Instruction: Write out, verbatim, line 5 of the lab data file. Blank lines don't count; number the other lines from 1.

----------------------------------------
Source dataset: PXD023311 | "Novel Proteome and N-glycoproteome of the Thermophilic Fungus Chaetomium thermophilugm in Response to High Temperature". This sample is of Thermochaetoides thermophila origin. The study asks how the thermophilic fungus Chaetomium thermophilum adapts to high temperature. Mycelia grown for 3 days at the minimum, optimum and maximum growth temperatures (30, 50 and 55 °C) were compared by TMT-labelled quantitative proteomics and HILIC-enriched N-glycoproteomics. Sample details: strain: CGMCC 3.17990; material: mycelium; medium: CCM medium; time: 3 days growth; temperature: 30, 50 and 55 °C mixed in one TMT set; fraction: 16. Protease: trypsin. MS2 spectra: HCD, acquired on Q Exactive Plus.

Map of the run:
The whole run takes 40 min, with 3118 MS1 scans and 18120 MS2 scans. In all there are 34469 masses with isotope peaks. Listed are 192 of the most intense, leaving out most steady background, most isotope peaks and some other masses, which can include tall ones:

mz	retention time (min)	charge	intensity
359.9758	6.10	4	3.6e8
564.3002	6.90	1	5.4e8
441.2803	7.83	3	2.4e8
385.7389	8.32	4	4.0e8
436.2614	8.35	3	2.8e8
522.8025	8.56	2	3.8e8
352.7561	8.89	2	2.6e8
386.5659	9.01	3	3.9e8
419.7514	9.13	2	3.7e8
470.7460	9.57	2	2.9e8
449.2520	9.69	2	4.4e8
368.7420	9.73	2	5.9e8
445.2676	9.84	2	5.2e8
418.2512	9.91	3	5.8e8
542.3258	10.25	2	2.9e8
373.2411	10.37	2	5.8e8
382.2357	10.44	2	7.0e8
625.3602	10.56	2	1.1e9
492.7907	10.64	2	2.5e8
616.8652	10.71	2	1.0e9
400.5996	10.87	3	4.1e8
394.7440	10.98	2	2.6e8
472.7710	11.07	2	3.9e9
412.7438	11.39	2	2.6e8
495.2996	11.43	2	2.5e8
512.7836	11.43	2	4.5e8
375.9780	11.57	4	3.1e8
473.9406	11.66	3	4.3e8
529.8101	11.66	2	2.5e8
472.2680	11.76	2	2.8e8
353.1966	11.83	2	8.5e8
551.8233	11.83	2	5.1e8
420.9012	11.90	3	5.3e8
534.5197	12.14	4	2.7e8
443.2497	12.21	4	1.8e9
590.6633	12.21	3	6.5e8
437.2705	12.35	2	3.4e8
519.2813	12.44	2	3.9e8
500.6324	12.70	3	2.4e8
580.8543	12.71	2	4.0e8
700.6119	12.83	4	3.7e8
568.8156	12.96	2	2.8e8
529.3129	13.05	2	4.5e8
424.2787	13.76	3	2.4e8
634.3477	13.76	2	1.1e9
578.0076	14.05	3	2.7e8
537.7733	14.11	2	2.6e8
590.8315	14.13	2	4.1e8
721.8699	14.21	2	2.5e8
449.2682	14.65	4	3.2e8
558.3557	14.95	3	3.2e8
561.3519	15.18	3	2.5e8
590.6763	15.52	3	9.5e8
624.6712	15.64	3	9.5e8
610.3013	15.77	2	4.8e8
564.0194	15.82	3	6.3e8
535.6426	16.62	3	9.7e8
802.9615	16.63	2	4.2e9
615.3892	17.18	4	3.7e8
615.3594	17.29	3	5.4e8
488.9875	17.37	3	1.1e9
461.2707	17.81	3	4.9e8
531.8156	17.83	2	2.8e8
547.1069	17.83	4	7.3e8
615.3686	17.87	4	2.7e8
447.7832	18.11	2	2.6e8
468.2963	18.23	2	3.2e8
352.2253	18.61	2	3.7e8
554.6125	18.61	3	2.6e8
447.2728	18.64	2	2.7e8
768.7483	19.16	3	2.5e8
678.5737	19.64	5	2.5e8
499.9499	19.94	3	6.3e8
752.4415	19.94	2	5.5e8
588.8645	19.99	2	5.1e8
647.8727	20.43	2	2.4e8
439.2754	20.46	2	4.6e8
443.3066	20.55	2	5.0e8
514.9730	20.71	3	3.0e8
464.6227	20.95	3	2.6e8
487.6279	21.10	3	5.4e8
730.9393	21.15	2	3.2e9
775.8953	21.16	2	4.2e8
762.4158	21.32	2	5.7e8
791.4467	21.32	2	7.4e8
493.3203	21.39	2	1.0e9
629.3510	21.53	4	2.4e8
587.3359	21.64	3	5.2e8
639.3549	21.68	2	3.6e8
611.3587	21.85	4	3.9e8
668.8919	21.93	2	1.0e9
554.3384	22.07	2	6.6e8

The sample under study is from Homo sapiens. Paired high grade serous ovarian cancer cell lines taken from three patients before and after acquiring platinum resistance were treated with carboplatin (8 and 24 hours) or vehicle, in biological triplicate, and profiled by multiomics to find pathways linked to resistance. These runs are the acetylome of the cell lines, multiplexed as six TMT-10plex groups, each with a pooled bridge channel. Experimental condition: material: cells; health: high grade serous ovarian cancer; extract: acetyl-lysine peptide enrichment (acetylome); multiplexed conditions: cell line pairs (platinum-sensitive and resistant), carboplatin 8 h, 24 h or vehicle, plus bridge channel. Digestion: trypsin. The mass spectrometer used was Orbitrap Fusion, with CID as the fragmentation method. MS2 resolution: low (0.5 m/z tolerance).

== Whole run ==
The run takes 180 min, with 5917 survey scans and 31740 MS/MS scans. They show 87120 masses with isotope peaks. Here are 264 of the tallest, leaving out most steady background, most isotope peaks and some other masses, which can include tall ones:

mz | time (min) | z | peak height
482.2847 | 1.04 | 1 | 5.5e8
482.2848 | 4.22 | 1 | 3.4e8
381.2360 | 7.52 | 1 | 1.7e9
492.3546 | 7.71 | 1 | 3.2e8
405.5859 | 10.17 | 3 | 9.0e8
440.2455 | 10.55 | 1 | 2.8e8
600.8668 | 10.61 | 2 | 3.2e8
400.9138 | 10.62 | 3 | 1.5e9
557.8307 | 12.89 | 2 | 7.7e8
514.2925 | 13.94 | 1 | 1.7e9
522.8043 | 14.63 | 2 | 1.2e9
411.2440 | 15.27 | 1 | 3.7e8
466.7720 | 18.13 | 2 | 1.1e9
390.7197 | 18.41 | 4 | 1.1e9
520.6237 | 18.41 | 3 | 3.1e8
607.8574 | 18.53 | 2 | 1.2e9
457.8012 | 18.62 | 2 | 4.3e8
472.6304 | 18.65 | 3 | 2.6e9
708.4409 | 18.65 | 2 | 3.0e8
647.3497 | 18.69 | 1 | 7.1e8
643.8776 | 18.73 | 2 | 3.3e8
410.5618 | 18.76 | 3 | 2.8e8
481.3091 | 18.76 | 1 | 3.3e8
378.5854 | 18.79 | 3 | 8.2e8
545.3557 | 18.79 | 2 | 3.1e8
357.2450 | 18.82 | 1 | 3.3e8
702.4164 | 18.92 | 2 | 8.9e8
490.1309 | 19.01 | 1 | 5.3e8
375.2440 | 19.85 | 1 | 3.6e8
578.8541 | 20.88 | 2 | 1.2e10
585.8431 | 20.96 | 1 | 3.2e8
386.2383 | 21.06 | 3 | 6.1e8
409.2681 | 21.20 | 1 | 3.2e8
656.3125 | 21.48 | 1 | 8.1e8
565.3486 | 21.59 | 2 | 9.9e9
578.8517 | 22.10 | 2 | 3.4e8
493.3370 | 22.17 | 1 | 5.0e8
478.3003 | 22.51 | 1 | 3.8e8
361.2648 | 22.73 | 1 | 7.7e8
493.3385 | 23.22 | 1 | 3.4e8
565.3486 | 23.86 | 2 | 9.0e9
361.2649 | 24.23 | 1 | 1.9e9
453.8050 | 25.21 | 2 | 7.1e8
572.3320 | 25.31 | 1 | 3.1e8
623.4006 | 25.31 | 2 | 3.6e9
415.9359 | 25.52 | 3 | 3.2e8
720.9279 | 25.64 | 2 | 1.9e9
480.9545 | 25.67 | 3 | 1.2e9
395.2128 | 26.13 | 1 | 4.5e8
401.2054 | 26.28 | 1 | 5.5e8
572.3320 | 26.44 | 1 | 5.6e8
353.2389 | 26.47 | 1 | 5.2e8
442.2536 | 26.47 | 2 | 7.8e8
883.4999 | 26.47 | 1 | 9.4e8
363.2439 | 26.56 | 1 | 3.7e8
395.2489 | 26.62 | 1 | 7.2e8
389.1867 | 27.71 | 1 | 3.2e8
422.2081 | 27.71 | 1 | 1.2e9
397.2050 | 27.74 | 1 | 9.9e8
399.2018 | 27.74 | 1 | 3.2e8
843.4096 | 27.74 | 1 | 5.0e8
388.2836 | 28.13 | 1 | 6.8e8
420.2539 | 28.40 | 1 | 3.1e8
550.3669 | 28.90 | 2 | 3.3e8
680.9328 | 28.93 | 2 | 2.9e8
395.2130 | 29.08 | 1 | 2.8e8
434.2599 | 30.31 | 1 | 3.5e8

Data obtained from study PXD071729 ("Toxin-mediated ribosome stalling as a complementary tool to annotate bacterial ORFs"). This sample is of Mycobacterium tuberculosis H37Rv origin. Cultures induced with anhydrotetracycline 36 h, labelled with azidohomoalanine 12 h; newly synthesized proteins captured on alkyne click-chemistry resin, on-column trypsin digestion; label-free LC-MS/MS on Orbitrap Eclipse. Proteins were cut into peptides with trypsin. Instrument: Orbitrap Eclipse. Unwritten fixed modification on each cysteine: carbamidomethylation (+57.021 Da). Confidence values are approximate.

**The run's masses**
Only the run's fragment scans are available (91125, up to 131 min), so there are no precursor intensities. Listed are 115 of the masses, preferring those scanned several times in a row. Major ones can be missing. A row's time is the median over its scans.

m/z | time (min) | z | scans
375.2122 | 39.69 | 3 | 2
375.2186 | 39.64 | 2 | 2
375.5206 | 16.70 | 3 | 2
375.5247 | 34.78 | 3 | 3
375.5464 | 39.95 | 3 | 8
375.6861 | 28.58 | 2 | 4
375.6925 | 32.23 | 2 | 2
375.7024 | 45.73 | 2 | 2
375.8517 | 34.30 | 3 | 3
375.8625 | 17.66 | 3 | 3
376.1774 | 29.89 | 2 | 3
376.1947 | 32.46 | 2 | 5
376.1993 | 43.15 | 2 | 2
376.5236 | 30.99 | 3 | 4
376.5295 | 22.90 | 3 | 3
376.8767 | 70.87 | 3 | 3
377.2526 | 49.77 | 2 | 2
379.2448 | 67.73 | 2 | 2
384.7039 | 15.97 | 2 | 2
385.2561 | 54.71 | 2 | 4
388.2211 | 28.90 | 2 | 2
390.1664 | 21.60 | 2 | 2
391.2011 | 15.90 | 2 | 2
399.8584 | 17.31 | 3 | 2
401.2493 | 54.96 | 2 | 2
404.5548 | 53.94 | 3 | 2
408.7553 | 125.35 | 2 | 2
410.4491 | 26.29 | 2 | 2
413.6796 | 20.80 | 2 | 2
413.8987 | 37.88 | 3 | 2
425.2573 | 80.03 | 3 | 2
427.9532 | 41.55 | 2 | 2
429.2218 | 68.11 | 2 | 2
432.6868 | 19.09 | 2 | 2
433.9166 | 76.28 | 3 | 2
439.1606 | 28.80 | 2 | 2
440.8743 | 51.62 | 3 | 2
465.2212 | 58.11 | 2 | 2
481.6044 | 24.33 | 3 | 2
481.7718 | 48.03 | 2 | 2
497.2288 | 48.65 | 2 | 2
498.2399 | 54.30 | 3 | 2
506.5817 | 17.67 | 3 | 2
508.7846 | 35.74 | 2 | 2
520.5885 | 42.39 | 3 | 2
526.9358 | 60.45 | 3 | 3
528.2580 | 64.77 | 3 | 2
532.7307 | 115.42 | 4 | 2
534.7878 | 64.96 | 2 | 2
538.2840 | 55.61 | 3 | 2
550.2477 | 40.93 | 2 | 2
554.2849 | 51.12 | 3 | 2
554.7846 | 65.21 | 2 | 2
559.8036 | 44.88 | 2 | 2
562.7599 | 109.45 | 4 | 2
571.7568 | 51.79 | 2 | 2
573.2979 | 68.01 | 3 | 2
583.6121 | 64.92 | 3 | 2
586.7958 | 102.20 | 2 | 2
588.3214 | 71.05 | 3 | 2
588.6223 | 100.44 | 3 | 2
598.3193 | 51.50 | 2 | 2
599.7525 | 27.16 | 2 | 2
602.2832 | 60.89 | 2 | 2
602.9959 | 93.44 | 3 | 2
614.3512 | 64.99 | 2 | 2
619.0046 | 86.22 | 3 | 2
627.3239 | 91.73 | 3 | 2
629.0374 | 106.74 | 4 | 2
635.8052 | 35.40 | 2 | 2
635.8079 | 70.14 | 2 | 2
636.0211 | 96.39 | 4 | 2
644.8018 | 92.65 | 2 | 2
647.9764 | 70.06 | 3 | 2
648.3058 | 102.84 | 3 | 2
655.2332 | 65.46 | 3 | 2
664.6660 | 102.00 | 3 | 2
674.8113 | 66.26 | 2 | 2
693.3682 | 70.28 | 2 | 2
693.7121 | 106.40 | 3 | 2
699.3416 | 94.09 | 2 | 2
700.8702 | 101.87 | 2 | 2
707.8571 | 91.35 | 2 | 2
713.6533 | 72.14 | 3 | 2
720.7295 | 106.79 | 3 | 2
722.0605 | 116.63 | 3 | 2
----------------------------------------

359.9758	6.10	4	3.6e8